This is your brain on autopilot

I'm thinking about daily routines this week—and how to make a clean break from one that was never useful in the first place. It's just stuck around because of a lack of inquiry.

Confession: Since leaving my office job for self-employment in May 2015, I've inadvertently recreated the very environment and routine I despised there. For example:

  • the too-slow build-up to actual, productive work (reading the news and getting mired in my email inbox seems like a responsible and grounding first thing to do, but it never launches me into motion; it only ever serves to derail my early morning train of hope and creativity);
  • the incessant shuffling around of some of the difficult parts of the job, as though they're overcooked vegetables on my plate (planning, strategy, financials, etc.);
  • all that sitting and staring at a computer while typing with my wrists in a definitely-not-ergonomic position;
  • the 3 p.m. slump where caffeine seems like a good idea, but never is;
  • staying late to "finish one last thing" in order to end the day with a feeling of accomplishment;
  • a small compartment of maybe thirty or forty minutes of exercise in the evening, past the point on my daily timeline when it would've benefitted my mind to move my body

This is the template I've brought with me from too many years of not questioning how (or even if) I fit into traditional employment. In my autopilot mind, this is what work looks like and this is how I know I'm doing it right. There's quite a bit of toil, a bizarre punishment/self-flagellating component, and a feeling of being beholden to a boss or an institution and wanting alternately to buck against it and be obedient to it.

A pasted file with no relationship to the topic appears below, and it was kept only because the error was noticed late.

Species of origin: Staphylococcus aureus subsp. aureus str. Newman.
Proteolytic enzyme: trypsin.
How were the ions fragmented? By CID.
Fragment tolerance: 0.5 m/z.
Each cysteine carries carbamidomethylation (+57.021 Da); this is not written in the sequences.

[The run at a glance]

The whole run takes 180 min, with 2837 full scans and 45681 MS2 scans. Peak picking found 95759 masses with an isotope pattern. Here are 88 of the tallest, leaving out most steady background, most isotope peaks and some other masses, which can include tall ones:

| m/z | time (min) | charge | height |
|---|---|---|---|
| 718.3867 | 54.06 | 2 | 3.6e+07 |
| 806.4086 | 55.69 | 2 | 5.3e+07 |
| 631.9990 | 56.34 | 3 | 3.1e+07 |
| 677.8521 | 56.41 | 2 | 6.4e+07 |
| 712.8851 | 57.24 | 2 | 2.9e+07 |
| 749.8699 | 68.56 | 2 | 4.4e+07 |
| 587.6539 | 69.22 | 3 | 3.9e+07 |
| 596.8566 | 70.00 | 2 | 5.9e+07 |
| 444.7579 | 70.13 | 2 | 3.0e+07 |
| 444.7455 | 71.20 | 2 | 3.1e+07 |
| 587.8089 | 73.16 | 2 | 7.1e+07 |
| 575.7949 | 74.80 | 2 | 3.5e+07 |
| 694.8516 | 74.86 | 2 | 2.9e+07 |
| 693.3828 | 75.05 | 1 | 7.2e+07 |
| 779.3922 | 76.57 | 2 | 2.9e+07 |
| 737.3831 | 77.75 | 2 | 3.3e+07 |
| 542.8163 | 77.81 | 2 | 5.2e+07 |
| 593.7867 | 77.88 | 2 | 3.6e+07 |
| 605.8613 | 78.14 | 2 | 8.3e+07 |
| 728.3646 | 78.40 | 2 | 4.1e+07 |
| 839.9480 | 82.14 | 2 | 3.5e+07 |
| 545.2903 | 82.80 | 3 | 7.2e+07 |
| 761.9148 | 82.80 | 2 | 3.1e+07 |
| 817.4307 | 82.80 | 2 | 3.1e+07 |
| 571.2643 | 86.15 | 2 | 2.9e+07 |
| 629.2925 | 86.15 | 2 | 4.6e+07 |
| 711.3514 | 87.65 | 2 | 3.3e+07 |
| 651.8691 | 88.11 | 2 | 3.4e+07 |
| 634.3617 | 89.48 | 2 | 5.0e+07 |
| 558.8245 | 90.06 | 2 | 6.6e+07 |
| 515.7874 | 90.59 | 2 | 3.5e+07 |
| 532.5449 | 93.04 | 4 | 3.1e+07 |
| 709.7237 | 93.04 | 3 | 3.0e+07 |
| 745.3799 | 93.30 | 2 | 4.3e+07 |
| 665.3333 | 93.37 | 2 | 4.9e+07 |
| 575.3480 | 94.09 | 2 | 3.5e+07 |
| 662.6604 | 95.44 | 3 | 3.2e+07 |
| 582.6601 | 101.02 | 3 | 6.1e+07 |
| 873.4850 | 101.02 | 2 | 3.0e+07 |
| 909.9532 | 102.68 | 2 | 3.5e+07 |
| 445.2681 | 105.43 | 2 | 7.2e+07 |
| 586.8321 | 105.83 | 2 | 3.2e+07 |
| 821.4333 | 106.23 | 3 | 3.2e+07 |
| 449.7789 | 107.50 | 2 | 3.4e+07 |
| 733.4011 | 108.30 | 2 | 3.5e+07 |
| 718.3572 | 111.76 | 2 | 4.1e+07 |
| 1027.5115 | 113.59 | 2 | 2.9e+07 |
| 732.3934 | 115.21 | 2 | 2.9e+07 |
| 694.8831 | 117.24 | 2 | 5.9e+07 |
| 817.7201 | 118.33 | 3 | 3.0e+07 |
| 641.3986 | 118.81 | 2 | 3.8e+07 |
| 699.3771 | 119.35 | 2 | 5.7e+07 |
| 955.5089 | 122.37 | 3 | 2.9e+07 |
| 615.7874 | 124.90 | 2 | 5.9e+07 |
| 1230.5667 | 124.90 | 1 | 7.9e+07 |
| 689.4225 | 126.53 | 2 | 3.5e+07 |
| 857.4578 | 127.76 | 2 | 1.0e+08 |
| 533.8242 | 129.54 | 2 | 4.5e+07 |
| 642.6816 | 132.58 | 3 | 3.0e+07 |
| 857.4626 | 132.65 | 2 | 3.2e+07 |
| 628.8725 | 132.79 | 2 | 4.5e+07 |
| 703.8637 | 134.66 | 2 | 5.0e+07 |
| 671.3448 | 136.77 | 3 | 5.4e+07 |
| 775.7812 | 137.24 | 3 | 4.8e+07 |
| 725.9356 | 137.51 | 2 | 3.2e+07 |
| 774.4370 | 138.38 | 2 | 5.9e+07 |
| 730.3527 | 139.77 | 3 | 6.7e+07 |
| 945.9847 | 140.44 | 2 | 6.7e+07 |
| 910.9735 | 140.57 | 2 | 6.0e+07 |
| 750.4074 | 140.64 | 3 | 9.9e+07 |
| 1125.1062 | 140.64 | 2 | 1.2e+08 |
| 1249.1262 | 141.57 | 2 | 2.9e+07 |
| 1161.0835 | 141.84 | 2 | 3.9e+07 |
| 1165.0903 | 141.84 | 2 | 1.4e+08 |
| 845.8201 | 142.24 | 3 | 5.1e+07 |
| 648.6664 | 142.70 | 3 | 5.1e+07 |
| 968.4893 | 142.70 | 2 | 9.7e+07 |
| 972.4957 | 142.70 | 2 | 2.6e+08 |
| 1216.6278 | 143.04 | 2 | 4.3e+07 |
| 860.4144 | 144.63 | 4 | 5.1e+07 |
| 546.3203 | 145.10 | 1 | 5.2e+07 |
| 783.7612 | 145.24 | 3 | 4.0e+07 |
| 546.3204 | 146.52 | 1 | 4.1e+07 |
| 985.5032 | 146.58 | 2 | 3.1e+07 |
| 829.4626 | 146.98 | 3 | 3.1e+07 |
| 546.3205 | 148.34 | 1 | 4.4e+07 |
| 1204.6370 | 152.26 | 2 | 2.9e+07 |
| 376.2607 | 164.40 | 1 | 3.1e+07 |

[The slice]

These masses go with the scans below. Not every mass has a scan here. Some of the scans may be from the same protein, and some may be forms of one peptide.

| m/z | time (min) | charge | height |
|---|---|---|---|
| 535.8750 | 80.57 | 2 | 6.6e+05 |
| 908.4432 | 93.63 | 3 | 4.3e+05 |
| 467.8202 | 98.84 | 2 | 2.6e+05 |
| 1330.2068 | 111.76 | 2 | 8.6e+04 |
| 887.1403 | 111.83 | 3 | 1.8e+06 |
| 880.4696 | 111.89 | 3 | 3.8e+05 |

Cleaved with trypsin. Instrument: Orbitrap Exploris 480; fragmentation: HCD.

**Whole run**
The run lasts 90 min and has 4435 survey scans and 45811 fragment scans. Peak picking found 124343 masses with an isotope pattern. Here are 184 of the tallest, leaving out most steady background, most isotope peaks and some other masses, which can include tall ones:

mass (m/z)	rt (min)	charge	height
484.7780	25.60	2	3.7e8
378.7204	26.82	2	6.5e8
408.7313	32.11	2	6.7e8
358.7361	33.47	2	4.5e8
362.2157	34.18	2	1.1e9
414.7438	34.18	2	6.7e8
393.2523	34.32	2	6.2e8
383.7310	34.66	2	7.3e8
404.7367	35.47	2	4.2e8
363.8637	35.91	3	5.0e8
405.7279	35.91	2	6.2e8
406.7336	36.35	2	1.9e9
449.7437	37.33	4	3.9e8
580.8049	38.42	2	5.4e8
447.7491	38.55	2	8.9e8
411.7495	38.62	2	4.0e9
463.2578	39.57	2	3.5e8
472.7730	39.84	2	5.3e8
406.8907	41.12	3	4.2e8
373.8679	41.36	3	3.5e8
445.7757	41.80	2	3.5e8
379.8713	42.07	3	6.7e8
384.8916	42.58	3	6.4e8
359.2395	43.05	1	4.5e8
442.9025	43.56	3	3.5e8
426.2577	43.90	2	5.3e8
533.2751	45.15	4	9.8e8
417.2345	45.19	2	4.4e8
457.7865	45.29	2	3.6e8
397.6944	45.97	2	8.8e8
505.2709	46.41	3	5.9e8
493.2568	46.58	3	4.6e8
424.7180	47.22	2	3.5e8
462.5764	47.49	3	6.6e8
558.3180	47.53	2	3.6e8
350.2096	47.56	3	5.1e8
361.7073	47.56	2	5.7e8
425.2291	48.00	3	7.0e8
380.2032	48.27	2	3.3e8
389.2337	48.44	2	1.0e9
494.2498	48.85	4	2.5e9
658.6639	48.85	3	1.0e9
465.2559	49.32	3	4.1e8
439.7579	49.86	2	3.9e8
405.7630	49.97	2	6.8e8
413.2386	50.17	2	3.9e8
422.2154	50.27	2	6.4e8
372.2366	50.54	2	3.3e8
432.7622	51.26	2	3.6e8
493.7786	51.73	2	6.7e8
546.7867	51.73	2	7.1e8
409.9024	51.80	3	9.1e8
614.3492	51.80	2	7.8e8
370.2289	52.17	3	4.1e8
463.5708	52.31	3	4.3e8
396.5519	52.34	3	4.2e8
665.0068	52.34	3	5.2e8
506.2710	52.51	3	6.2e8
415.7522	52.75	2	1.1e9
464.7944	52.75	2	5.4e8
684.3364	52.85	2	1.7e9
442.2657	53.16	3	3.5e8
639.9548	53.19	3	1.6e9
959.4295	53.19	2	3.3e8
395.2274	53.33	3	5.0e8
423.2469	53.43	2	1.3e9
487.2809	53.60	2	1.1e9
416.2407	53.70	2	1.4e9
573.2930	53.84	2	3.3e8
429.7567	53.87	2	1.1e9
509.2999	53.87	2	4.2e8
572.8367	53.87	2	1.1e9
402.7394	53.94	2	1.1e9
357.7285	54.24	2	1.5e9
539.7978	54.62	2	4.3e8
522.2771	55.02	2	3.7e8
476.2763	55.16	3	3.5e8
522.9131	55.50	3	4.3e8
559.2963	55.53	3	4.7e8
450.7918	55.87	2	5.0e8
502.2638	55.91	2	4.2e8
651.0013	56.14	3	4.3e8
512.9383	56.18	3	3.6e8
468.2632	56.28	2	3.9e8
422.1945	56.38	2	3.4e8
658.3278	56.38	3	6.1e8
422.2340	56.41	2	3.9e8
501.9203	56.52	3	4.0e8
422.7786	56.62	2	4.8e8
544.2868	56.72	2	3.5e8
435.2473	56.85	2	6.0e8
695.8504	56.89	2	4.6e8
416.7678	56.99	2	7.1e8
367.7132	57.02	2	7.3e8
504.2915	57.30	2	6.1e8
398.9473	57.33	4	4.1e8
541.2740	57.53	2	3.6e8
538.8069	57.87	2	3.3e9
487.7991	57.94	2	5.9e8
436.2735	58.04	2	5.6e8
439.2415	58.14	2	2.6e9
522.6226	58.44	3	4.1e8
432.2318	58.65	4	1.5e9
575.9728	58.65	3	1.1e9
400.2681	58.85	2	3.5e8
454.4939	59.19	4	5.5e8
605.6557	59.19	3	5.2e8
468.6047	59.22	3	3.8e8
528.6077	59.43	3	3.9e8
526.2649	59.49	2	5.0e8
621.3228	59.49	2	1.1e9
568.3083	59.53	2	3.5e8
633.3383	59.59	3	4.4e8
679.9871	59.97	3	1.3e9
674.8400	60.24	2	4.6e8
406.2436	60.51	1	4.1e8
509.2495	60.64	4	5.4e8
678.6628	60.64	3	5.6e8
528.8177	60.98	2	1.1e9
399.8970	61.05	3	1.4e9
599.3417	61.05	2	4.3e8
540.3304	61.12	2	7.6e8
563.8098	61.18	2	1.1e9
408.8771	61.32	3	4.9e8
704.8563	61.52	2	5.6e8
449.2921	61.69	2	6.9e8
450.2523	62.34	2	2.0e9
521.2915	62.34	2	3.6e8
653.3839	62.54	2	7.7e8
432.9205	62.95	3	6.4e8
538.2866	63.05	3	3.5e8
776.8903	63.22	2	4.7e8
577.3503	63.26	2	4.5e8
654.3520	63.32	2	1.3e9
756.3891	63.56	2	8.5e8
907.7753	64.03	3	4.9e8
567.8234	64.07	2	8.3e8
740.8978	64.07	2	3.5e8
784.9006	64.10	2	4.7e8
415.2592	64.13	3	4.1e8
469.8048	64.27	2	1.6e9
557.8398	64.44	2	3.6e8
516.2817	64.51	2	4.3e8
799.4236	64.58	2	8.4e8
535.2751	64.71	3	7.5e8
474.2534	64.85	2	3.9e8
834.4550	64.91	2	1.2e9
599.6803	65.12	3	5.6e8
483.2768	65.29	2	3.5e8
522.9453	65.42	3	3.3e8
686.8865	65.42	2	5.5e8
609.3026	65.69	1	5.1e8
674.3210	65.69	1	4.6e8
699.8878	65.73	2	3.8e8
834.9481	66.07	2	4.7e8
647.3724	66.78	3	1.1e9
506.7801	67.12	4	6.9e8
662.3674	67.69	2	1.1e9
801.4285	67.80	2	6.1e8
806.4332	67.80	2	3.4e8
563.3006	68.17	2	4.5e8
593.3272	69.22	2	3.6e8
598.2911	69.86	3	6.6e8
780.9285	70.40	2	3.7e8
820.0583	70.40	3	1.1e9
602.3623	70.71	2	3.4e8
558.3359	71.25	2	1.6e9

There's also an insidious little chip of self-sacrifice that I'm a touch embarrassed to acknowledge here (though that's how I know I need to write about it). The term martyr complex sounds awfully extreme to me and it doesn't really fit the bill when I consider its full definition—but, I do think I have a tendency to relate to my work in a way that's a lot like the old, 8 a.m. to 5 p.m. Office Helen. (That I'd do so willingly is what horrifies me!) My attitude seems to suggest the mistaken belief that once I get this business further along in its development, I'll be able to bring in more balance and live more holistically.

Egad. When did I become that person?!

(Ahh, what does it matter. There's no use getting pulled into that thought spiral. Instead, let's see what it can teach me.)

When I shine a light on my autopilot work behaviors, when I bring some consciousness to what I'm doing and how I'm doing it, I can see clearly that this old way of doing is just that: an old way of doing. It's familiar and practiced and hasn't been questioned enough or properly. Without even having to force a change, I can initiate my new way of doing simply by paying attention.

The bulleted list above is just the beginning of my paying attention. I'm taking an inventory of what I already know isn't working, considering which of my ways of doing are actually antithetical to my values, and noticing when I start to autopilot again.

This isn't easy work. It's far easier for me to repeat what's not serving me, for the simple fact that it exists along a hideously well-worn neural pathway in my brain. (Side note: A fabulous book on this topic is You Are Not Your Brain: The 4-Step Solution for Changing Bad Habits, Ending Unhealthy Thinking, and Taking Control of Your Life by Jeffrey M. Schwartz, M.D. and Rebecca Gladding, M.D.) But to know that I'm taking charge of my brain, in addition to my business? Absolutely worthwhile.

Where are you bringing an old template or an autopilot mind into your day? Maybe for you, there's a tendency to fall into a Good Employee or Good Student mindset, even though you no longer need to operate from that place (and, incidentally, operating from that place no longer serves you). Give it some thought, then go ahead and leave a comment below.